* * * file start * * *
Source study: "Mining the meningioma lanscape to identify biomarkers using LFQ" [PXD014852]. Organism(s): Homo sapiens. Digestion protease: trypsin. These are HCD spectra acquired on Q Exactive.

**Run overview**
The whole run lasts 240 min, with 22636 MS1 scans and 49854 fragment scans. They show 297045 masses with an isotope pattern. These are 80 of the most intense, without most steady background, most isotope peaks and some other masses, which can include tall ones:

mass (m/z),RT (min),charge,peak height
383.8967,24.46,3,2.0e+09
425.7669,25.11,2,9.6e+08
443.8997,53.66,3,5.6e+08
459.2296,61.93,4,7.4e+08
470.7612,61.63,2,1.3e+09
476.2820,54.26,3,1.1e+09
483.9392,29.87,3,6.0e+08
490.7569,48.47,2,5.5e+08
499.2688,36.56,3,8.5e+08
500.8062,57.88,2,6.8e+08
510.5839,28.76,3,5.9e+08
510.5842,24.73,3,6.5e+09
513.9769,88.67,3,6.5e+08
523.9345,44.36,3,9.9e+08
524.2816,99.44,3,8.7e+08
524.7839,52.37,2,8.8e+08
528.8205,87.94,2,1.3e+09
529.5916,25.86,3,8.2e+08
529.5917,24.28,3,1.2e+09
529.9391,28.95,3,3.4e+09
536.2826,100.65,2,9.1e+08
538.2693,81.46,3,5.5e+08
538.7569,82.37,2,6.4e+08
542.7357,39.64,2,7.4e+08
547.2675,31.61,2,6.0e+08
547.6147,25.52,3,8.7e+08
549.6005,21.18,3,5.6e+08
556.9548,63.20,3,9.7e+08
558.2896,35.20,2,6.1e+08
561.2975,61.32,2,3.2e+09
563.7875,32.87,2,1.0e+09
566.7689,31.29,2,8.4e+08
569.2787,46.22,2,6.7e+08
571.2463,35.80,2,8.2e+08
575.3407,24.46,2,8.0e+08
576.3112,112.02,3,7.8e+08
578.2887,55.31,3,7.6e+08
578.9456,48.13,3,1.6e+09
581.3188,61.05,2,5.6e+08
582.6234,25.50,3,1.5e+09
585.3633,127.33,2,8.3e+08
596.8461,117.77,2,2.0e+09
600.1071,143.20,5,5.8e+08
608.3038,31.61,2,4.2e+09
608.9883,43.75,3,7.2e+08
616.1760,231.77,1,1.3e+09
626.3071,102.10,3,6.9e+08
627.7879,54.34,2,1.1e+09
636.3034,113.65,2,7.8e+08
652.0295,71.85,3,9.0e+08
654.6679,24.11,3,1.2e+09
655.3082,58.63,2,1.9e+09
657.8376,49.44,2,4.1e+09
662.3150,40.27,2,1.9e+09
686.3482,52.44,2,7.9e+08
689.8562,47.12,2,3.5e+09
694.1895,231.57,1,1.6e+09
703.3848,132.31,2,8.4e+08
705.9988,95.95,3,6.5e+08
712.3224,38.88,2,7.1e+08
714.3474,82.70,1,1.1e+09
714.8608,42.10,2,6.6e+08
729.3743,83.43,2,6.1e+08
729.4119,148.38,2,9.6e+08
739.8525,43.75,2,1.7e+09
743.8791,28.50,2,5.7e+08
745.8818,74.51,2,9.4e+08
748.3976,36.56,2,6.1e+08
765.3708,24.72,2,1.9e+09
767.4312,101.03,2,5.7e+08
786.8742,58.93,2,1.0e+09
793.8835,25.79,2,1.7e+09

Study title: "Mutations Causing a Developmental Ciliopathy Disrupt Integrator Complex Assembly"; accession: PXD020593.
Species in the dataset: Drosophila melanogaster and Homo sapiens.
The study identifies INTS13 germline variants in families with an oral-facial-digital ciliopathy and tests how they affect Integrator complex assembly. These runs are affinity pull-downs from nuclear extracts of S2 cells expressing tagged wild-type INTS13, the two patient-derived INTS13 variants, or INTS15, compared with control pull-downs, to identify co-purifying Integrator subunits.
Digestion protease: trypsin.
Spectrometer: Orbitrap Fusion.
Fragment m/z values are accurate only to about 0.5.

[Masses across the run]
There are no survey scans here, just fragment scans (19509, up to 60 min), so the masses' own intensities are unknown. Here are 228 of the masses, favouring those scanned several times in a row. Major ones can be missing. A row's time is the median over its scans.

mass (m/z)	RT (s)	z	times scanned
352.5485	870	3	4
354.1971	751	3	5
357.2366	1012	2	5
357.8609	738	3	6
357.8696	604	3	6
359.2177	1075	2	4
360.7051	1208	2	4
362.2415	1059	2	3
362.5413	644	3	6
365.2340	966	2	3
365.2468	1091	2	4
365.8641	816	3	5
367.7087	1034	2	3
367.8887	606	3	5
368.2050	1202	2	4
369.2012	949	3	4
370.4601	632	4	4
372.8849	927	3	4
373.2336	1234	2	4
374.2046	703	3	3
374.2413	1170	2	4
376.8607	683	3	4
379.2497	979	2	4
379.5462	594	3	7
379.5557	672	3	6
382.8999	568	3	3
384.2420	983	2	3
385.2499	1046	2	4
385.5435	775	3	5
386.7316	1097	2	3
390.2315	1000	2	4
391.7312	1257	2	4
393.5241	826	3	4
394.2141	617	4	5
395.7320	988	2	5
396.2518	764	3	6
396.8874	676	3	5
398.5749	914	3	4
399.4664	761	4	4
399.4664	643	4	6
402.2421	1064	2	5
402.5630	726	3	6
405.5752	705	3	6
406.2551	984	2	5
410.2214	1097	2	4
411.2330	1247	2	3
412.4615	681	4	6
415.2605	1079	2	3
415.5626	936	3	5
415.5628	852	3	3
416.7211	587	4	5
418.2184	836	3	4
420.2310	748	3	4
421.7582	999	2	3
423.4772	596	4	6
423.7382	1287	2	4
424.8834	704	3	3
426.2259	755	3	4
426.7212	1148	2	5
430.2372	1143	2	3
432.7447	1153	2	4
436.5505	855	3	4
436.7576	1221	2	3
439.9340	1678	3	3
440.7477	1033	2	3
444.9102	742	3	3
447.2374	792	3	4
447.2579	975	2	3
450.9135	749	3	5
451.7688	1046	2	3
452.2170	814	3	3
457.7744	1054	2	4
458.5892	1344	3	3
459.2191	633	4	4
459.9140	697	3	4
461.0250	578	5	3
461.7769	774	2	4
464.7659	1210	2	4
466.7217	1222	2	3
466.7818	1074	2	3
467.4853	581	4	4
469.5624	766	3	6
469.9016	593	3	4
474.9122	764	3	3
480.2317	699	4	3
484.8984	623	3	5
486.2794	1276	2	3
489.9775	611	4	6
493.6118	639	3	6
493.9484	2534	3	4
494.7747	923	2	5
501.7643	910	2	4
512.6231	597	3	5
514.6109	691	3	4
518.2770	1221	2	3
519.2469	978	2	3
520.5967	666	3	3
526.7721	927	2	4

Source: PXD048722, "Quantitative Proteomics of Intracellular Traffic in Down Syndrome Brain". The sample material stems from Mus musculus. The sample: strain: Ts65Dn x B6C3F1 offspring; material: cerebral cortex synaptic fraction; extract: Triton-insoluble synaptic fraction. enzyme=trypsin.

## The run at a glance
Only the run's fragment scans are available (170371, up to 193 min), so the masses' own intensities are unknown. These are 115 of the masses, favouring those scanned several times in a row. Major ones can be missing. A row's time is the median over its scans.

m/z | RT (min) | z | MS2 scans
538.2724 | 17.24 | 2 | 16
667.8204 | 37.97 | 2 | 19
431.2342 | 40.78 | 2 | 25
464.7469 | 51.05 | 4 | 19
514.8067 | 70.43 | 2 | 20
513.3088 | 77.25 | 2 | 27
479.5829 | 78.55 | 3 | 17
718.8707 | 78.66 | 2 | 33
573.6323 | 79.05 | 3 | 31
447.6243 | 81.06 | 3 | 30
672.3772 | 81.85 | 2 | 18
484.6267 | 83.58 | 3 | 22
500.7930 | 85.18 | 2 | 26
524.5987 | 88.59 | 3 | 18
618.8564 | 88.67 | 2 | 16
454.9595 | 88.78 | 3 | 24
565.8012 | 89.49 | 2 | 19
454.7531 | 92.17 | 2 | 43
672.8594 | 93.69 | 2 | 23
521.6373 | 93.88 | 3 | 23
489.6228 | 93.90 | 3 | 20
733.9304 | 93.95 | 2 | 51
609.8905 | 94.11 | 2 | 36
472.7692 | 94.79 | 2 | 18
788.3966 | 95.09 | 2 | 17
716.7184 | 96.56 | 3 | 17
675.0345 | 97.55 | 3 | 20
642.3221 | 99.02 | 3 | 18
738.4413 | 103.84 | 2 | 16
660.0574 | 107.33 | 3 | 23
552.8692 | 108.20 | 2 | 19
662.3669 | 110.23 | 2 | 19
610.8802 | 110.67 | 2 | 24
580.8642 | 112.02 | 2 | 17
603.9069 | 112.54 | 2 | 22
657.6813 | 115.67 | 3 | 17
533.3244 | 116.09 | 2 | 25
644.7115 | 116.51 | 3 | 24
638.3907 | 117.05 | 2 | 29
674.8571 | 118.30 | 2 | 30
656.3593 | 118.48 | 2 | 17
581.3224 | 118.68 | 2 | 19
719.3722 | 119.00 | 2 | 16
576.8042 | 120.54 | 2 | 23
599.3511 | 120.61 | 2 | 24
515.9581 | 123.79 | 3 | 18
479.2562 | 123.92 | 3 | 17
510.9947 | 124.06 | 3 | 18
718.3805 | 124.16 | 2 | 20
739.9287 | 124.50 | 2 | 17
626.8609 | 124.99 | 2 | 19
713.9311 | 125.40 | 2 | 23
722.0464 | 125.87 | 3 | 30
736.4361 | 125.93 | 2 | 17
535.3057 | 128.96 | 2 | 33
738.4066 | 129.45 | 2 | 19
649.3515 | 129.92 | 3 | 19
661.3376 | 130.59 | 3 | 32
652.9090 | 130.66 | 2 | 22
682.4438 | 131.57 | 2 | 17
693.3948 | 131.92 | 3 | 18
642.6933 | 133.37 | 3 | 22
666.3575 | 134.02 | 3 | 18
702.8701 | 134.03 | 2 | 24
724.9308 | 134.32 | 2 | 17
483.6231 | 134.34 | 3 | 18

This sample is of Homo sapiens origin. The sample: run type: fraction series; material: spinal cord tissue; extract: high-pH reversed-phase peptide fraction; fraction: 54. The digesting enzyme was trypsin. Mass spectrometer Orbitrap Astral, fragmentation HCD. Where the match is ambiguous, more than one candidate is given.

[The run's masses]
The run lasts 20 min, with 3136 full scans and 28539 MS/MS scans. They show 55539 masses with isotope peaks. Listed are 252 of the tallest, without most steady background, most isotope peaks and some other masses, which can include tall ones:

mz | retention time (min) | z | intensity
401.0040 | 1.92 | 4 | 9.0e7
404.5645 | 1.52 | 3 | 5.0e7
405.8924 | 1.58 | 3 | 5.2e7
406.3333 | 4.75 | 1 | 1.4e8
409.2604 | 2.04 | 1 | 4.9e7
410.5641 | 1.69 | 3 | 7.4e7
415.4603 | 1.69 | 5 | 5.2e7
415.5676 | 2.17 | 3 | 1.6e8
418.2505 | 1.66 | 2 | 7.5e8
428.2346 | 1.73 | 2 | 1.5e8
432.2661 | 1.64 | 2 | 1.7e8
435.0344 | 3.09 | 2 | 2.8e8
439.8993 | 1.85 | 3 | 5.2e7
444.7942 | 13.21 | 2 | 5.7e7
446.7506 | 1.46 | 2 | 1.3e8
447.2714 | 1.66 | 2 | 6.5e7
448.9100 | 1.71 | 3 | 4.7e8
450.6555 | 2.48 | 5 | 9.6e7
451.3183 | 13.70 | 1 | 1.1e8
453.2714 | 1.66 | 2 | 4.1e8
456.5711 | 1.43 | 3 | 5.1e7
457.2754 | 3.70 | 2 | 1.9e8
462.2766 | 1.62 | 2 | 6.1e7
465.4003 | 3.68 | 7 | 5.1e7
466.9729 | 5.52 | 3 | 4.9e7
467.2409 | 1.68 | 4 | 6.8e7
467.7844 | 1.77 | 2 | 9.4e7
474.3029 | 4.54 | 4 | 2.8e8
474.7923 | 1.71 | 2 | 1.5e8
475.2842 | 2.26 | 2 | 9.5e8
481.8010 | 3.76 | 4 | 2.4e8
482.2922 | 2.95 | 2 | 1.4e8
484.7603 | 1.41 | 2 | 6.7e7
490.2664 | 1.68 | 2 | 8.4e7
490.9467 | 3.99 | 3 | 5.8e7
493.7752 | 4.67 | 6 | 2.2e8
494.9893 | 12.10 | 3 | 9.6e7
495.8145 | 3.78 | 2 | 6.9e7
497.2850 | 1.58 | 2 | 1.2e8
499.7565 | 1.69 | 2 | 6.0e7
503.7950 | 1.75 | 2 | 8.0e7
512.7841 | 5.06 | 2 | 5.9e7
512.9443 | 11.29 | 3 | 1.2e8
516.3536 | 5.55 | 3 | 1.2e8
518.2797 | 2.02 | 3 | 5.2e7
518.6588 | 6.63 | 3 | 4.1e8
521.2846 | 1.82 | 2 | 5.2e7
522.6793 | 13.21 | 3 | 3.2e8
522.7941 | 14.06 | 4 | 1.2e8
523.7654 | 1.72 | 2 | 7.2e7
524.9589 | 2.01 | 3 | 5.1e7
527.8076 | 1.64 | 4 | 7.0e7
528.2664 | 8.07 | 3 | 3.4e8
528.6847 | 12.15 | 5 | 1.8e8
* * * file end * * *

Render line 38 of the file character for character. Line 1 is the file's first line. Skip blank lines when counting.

571.2463,35.80,2,8.2e+08